Project: Max for Live Devices
(Jay Hardesty, 2010)
Recomposer, a device built with Cycling '74 / Ableton's Max for Live, creates a new mix (scene) composed of modified parts (clips) drawn from other mixes in the same Live set.
Analysis and generation of note content occurs within an algorithmic music engine running as a separate process, a Squeak Smalltalk image. The music engine is controlled from Live via the Recomposer device, which collects note data from the Live set, forwards commands to and from Squeak via the network protocal OSC, and injects the new notes back into the Live set.
The algorithmic music engine detects voice and segment note groupings within the selected clips of the Live set. The notes within each segment are weighted in terms of rhythmic displacements, dominant keys, and scale/modes of individual musical phrases.
Some music engine processes, such as genetic algorithms, are implemented in linked C++ modules to take advantage of multiprocessor hardware.
Transformations for the sake of variety, as well as optimizations in terms of well-formedness, are applied at different stages of the resulting Live clips and scenes. The musical domain is limited to short sections (1-4 bars) of duple meter, composed of roughly the following parts: bass, lead, comp, pad, and drums.
Each row, called a "scene" in Live, contains the parts that comprise a particular mix. Each part is called a "clip". Here a clip has been selected for each role (bass, lead, comp, pad, drums) from one of three different scenes.
The clips to be recombined can be selected manually in Live. Alternately, collection of clips from randomly selected scenes can be triggered by a button on the Recomposer device.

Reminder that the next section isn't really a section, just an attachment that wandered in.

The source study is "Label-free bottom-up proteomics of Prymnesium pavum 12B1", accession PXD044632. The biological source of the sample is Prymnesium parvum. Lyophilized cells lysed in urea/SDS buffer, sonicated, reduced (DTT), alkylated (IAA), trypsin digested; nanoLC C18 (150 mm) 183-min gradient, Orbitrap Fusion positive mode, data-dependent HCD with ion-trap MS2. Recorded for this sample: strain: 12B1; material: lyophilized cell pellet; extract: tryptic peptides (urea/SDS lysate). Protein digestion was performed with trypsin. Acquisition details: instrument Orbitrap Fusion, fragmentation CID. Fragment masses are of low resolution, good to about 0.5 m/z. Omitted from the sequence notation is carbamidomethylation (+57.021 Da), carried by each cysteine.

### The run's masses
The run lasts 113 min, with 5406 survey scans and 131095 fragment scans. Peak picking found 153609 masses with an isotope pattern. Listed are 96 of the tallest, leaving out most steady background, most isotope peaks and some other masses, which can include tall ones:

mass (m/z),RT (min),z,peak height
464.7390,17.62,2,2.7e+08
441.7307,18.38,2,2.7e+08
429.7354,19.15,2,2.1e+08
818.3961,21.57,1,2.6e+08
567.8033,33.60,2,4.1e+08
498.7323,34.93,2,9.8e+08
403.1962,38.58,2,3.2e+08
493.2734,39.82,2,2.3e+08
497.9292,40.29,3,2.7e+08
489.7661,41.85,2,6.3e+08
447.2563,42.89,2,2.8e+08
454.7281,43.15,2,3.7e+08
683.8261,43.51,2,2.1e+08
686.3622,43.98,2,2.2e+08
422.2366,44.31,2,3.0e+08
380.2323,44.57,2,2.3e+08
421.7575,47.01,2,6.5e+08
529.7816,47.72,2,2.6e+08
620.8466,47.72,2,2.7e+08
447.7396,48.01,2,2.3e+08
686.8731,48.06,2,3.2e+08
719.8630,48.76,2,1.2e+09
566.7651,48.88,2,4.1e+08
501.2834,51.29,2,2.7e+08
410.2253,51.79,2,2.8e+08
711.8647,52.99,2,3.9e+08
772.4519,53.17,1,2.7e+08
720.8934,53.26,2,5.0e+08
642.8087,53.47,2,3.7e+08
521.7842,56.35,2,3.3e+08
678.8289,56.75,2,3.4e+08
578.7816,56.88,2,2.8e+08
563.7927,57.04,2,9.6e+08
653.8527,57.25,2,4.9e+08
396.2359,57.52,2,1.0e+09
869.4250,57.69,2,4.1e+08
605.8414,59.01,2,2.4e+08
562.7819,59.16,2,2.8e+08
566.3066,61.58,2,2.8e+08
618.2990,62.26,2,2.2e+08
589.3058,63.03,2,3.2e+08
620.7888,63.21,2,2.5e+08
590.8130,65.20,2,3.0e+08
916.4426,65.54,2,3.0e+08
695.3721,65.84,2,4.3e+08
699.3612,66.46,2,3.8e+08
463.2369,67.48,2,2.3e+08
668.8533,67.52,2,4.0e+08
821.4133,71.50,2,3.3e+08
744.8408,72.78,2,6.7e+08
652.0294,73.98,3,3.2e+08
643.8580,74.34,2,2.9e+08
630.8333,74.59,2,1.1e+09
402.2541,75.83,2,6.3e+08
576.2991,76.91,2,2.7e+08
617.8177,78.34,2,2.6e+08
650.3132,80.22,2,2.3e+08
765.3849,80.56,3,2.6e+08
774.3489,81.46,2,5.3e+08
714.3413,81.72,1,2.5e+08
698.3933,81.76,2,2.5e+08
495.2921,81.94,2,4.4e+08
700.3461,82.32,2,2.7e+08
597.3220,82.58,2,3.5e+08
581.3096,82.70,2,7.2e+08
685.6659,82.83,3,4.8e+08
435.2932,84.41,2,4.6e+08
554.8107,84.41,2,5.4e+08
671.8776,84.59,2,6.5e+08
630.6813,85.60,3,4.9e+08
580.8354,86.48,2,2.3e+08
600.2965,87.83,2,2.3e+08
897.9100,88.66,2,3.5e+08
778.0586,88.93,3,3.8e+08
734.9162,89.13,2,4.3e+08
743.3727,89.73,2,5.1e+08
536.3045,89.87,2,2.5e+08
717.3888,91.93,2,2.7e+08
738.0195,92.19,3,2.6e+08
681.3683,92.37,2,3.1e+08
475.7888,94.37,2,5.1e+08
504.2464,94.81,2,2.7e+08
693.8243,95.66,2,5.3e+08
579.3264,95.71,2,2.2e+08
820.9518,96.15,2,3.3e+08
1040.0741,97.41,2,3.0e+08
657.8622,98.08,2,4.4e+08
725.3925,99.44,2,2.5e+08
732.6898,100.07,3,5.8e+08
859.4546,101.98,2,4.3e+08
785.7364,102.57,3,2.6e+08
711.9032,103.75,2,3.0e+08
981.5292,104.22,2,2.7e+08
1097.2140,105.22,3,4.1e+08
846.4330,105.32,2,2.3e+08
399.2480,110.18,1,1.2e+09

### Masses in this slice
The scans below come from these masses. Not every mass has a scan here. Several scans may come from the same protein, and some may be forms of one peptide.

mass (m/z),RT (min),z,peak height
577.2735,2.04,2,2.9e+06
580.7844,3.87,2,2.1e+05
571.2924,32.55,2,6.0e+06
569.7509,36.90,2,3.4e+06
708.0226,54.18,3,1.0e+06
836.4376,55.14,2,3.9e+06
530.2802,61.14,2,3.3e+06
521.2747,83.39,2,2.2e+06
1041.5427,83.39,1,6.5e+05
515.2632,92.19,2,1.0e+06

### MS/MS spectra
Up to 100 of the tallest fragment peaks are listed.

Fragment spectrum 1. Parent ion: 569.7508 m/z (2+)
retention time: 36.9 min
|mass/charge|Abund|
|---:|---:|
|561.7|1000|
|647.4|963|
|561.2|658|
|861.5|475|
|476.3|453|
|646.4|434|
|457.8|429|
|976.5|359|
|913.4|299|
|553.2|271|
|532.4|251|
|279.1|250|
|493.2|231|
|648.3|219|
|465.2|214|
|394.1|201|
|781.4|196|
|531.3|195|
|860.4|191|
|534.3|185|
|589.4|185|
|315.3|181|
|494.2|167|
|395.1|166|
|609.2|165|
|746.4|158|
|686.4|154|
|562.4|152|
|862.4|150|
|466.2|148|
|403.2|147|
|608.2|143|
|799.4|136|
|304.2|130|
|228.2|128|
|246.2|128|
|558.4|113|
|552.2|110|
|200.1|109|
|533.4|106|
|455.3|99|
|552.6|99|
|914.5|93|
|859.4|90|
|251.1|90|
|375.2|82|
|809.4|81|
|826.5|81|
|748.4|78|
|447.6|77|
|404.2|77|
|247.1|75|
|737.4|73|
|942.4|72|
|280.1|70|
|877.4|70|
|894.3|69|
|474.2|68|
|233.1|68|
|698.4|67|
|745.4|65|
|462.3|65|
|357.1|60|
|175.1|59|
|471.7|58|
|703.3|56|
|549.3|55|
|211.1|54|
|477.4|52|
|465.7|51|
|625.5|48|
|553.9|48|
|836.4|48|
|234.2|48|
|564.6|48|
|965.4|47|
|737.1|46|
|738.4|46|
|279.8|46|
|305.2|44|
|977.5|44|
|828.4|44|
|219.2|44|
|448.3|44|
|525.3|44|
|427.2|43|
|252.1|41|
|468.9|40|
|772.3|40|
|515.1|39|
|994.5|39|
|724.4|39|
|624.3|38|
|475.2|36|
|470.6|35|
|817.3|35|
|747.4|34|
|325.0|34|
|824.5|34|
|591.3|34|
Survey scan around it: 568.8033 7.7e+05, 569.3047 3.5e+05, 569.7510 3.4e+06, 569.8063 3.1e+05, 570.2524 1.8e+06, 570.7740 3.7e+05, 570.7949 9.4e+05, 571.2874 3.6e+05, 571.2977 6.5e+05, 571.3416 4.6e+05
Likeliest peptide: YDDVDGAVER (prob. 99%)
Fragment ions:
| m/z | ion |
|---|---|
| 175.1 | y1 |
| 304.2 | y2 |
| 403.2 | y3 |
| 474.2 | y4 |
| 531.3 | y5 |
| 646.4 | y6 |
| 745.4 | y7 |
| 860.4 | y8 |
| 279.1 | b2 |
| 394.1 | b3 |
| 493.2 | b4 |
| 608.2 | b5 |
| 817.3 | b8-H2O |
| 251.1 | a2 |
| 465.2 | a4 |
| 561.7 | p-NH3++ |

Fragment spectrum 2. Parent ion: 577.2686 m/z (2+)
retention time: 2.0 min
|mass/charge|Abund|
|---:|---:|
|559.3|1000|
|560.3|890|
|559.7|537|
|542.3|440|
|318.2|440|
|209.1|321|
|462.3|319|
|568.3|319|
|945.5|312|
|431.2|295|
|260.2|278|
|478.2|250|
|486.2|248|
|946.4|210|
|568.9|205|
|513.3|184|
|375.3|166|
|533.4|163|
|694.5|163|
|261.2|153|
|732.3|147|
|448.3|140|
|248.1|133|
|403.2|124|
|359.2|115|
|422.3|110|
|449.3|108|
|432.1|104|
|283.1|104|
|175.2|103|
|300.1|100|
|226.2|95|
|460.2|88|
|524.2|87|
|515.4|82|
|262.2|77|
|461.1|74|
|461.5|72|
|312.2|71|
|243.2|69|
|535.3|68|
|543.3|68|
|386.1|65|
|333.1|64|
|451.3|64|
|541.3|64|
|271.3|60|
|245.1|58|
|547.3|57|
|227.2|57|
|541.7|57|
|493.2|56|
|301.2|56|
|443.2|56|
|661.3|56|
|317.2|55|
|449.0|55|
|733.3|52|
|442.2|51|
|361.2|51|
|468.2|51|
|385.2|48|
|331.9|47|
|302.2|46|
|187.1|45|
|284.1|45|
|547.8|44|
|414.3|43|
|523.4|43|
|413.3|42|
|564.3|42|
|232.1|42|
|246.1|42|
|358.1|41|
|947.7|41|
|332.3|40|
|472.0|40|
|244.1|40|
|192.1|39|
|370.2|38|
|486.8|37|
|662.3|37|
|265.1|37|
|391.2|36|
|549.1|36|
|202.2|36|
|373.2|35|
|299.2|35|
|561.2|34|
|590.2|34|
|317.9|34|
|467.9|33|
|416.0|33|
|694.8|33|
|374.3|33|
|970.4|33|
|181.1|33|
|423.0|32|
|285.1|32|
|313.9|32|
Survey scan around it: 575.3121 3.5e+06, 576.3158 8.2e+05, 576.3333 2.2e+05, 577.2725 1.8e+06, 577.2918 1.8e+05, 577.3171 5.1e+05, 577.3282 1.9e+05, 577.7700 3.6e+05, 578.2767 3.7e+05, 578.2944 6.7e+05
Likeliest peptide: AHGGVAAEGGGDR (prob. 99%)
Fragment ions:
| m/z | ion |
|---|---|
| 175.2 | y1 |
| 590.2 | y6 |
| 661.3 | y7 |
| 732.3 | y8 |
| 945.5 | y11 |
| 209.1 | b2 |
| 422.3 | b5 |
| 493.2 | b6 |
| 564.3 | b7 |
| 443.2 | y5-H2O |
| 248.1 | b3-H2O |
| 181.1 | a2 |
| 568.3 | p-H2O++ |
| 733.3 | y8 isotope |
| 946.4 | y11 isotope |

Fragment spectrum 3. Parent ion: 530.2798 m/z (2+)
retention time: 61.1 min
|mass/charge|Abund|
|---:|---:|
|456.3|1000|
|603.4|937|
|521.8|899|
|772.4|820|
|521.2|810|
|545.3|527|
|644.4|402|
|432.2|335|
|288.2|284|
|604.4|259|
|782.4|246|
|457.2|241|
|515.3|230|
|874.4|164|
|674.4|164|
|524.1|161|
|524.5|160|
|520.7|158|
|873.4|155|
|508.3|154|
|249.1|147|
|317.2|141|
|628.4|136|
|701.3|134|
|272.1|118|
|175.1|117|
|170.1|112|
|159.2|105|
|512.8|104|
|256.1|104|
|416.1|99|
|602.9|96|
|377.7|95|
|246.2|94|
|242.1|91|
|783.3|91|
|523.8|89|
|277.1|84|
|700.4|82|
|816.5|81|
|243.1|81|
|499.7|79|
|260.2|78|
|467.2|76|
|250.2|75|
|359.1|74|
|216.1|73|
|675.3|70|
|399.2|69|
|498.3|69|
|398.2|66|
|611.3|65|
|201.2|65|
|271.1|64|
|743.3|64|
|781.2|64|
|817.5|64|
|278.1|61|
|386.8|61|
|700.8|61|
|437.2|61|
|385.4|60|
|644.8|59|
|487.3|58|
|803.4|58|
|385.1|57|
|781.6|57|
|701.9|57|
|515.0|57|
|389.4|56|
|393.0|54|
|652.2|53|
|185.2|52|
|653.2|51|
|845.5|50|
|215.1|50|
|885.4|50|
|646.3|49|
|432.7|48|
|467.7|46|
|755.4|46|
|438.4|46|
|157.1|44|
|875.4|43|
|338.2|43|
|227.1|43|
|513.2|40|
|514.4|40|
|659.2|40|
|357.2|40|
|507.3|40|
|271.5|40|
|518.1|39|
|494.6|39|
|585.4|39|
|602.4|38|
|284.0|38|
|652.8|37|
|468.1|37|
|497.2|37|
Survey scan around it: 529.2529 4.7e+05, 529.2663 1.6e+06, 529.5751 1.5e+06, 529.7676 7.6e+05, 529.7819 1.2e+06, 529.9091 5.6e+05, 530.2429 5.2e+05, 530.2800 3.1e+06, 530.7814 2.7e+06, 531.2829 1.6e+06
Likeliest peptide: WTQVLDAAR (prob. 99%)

The initial recomposition of clips into a new scene is triggered by hitting one of the buttons marked A-E. Each of these applies a different combination of syncopation, pitch inversion, and part retriggering before analyzing the resulting parts in terms of voices, segments, key, and scale mode. Those analyses are then used to transpose the new parts into the nearest common harmony.
Another Max for Live device, called "Predictor", stores a rhythmically-weighted pitch transition table constructed from the calculations behind each newly generated scene.
This device elaborates notes played on the keyboard during playback of the latest results of the Recomposer device, based on the distribution of scale steps across the rhythmic patterns of the generated parts.
The next Max for Live device, called "Recycler", triggers audio loops in 4, 8, 16, 32, etc chunks of even duration.
It is intended for processing loops in duple meter that have been cut to one, two or four bars.
LFO's are used to modulate the starting points of the chunks for slow phasing effects.
Applied Tonality © 2010